by Panagioti Tsolkas
"That was just like opening a fire hydrant" is how former Michigan state prisoner Glen Lilly described the thousands of pounds of raw sewage that flooded the basement at the Parnall Correctional Facility as a result of a plumbing disaster that spanned several months.
“It shot onto the wall and was splattering all the way to the ceiling,” he added.
Lilly, a 55-year-old union carpenter, had no formal training as a plumber. He was serving a 26-month sentence for driving offenses and was released on parole in February 2017. But the experience at Parnall followed him home in the form of breathing problems, bronchitis and fatigue, which eventually led to a diagnosis of hepatitis C that Lilly claims is linked to repeated exposure to sewage in the prison’s basement.
Officials had ordered him to open a cleanout valve to relieve pressure that caused shower areas and toilets at the facility to back up with human waste.
A Michigan Occupational Safety and Health Administration (MIOSHA) investigation into the incident, obtained by the Detroit Free Press under the state’s Freedom of Information Act, affirmed testimony from Lilly and other prisoners regarding the sewage spill.
Lilly earned $96 a month working as a plumber at the prison, which required being on call 24 hours a day. While that was significantly higher pay than most prison jobs, few prisoners wanted to deal with the sewage clean up, even with greater financial incentives.
“I felt trapped, in a way, because I didn’t want it to interfere with my parole,” Lilly said about his disgusting job duties.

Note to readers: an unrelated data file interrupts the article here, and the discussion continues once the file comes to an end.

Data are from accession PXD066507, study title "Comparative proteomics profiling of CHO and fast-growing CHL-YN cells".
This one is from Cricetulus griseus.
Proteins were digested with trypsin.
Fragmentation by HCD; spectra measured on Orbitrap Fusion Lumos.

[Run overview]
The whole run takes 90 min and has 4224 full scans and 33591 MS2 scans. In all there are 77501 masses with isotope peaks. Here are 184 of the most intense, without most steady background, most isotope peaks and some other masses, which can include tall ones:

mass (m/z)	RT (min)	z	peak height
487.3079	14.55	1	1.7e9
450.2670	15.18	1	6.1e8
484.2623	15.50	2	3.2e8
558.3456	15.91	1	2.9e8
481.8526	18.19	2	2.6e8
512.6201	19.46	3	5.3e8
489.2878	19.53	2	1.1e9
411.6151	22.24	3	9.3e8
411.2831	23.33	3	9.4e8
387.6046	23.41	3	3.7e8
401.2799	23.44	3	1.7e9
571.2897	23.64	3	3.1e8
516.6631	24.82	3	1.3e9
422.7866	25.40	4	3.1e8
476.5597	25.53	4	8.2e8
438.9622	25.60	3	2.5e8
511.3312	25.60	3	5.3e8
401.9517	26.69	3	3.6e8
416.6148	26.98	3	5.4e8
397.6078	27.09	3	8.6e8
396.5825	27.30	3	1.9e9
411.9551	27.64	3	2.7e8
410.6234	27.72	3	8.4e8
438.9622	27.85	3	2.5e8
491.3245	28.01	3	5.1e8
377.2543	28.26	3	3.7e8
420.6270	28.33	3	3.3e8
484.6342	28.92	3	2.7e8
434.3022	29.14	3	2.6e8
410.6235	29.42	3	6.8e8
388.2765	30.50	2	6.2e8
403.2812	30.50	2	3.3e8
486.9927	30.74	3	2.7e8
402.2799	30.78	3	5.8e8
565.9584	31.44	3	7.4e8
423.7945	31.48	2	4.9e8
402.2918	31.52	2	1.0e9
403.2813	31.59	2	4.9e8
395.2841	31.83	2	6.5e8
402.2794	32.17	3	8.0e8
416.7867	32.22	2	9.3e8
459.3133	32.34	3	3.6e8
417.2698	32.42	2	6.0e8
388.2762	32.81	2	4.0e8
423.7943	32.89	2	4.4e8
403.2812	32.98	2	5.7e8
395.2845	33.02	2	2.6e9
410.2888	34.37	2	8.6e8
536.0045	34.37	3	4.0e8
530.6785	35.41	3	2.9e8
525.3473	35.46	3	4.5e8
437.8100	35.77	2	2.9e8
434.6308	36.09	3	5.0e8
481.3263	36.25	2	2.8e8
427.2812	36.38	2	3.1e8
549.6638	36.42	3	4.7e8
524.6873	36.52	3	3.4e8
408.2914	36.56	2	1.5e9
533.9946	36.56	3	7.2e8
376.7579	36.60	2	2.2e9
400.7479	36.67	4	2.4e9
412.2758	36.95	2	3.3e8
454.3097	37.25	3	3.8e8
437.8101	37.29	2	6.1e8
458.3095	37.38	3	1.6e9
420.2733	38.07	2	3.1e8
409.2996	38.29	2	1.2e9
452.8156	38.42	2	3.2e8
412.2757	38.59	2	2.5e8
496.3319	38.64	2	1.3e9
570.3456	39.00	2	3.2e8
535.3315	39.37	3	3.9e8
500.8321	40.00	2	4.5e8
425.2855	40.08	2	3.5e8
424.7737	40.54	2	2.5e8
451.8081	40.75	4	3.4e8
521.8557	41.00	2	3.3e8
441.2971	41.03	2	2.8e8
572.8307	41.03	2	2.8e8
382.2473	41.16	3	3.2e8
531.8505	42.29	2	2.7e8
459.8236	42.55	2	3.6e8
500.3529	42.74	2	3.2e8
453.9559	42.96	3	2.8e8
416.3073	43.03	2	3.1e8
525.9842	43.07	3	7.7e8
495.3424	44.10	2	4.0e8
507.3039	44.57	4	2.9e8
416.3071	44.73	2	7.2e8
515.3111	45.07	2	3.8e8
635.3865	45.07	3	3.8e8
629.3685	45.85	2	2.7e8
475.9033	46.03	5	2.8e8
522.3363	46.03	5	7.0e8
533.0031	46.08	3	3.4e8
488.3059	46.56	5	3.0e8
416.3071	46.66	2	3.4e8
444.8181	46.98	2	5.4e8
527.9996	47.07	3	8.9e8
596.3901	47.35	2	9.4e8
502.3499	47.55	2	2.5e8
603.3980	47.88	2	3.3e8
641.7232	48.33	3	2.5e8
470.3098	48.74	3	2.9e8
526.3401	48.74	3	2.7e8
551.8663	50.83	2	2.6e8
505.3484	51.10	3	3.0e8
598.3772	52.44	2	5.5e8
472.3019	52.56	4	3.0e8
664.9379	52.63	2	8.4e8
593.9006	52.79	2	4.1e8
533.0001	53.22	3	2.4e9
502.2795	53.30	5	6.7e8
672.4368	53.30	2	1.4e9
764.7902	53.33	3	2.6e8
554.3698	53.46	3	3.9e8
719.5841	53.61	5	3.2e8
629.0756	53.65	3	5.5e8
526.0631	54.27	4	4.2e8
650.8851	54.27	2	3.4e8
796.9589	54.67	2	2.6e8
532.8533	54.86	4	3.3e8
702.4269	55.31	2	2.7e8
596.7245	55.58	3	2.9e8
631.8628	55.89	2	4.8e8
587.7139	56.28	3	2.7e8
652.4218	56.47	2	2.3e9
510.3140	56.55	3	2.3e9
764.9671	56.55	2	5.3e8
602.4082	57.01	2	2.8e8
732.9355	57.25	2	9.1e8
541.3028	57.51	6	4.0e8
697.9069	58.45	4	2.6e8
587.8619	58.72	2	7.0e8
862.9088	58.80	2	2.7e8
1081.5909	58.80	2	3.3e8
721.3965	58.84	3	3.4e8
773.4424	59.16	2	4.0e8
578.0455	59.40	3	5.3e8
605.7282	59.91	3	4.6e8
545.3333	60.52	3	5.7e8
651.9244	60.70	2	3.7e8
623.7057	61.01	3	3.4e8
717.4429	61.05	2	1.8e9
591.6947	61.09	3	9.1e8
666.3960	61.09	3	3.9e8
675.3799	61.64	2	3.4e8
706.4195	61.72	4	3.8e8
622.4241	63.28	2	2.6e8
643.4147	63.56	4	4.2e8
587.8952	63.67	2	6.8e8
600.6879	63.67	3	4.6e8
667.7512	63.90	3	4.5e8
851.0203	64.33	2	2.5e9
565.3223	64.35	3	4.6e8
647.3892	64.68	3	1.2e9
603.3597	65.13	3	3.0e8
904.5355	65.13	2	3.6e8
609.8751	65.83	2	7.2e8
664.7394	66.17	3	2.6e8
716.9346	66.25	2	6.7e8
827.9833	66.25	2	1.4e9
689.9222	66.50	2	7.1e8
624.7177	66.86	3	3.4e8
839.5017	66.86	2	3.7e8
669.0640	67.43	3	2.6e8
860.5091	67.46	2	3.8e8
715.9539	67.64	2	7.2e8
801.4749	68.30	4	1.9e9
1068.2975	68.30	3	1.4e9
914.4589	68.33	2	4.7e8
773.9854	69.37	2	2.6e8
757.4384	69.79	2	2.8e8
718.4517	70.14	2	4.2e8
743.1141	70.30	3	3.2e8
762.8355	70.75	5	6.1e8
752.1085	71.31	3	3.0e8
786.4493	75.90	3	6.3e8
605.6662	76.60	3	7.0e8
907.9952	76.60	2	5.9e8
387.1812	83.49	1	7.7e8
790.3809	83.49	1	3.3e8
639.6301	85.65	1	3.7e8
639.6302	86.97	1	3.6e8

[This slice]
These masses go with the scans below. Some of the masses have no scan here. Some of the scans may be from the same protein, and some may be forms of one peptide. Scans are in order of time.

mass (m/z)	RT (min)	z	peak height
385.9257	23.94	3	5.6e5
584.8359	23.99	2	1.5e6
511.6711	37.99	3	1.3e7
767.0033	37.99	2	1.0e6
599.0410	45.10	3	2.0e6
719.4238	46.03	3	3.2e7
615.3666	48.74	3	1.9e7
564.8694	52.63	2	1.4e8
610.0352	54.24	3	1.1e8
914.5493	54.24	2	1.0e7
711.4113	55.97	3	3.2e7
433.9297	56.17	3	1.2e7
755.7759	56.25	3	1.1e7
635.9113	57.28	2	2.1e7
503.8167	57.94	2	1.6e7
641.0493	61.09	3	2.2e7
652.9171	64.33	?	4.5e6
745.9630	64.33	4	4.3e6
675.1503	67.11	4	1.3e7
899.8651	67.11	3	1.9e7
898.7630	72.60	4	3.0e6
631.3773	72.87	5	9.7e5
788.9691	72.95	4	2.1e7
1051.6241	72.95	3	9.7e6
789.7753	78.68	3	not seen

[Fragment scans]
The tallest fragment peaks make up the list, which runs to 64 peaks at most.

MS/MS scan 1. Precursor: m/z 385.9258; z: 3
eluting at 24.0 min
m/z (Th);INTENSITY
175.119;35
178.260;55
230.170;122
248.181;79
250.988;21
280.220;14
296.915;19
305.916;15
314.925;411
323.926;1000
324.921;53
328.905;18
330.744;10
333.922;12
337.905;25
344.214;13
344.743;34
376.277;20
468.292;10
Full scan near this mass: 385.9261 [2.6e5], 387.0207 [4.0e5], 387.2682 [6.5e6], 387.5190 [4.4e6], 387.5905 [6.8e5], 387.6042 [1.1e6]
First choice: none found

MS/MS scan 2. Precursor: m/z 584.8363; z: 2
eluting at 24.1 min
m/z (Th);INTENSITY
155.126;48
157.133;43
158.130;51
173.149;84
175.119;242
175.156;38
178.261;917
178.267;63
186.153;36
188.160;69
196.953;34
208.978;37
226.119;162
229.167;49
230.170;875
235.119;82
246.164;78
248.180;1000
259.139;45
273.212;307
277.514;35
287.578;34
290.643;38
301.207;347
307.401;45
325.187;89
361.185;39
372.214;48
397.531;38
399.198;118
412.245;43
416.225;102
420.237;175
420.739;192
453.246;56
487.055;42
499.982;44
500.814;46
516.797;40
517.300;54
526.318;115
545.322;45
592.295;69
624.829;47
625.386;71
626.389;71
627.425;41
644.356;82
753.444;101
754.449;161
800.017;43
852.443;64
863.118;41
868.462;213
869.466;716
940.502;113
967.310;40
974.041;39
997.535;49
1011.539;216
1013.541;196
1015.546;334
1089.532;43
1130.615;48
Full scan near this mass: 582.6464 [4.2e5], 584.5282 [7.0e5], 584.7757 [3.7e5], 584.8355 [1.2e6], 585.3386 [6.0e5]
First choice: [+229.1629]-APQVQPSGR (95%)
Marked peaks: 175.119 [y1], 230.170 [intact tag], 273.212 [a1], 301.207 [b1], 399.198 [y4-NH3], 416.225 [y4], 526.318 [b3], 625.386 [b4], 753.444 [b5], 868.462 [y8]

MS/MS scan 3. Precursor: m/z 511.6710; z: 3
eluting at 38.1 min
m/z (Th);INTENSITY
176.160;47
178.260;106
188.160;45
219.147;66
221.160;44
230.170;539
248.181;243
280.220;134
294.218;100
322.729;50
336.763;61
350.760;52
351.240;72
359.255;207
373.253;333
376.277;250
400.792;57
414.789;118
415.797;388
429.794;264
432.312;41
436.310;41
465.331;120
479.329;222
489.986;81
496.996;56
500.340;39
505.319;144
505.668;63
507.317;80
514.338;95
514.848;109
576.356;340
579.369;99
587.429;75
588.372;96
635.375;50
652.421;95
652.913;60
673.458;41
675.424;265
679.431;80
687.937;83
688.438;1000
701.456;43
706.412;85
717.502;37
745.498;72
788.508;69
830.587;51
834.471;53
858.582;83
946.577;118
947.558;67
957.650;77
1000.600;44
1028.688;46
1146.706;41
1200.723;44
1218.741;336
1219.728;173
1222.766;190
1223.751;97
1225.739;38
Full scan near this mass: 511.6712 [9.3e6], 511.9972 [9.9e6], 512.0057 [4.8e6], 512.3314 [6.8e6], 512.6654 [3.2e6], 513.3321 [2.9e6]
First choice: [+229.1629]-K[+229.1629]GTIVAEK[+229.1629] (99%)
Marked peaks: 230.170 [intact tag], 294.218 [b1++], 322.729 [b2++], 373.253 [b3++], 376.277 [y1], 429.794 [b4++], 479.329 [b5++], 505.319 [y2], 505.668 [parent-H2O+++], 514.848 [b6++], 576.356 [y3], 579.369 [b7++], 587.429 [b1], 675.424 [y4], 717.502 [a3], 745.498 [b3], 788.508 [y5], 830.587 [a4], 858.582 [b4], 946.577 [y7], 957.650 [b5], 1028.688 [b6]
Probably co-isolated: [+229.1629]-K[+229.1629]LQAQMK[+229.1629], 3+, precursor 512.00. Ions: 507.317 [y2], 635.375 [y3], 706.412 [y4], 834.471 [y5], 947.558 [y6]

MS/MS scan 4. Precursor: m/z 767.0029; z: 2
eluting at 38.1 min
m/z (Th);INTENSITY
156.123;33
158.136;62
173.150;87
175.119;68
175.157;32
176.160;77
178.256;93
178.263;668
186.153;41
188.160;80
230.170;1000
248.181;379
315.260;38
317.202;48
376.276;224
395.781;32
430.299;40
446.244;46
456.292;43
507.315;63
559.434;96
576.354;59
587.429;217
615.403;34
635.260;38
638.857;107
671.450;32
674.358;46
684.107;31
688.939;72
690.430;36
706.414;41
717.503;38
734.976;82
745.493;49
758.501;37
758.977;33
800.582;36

He wore boots and gloves on some occasions but did not have access to respirators, nor were there enough protective suits for all the prisoners involved in the clean-up.
Lilly said he never used intravenous drugs or had high-risk sexual contact in prison, which are other common ways to contract hep C, but he did work with several other prisoners loading sewage into plastic garbage bags with minimal safety gear.
He is now speaking with attorneys about possible legal action. But it was not only prisoners and guards at the facility who were exposed to the sewage.
A spokesperson for the Michigan Department of Corrections, Chris Gautz, confirmed the sewage had been bagged and placed in a dumpster, then transported untreated by truck. Gautz said it was safe to do so, claiming the waste contained no blood or other hazardous biological material. The Michigan Department of Environmental Quality apparently agreed, with a spokesperson saying the agency “determined the method of disposal was appropriate.”
Earlier this year, prisoners and staff reported repeated complaints about sewage-related problems at Parnall, including a rare case of blood poisoning from exposure to high levels of methane gas. [See: PLN, June 2017, p.16].
Whether or not Michigan prison officials will be held accountable for the health threat posed to prisoners, guards and the public due to the sewage problem remains to be seen.
Source: Detroit Free Press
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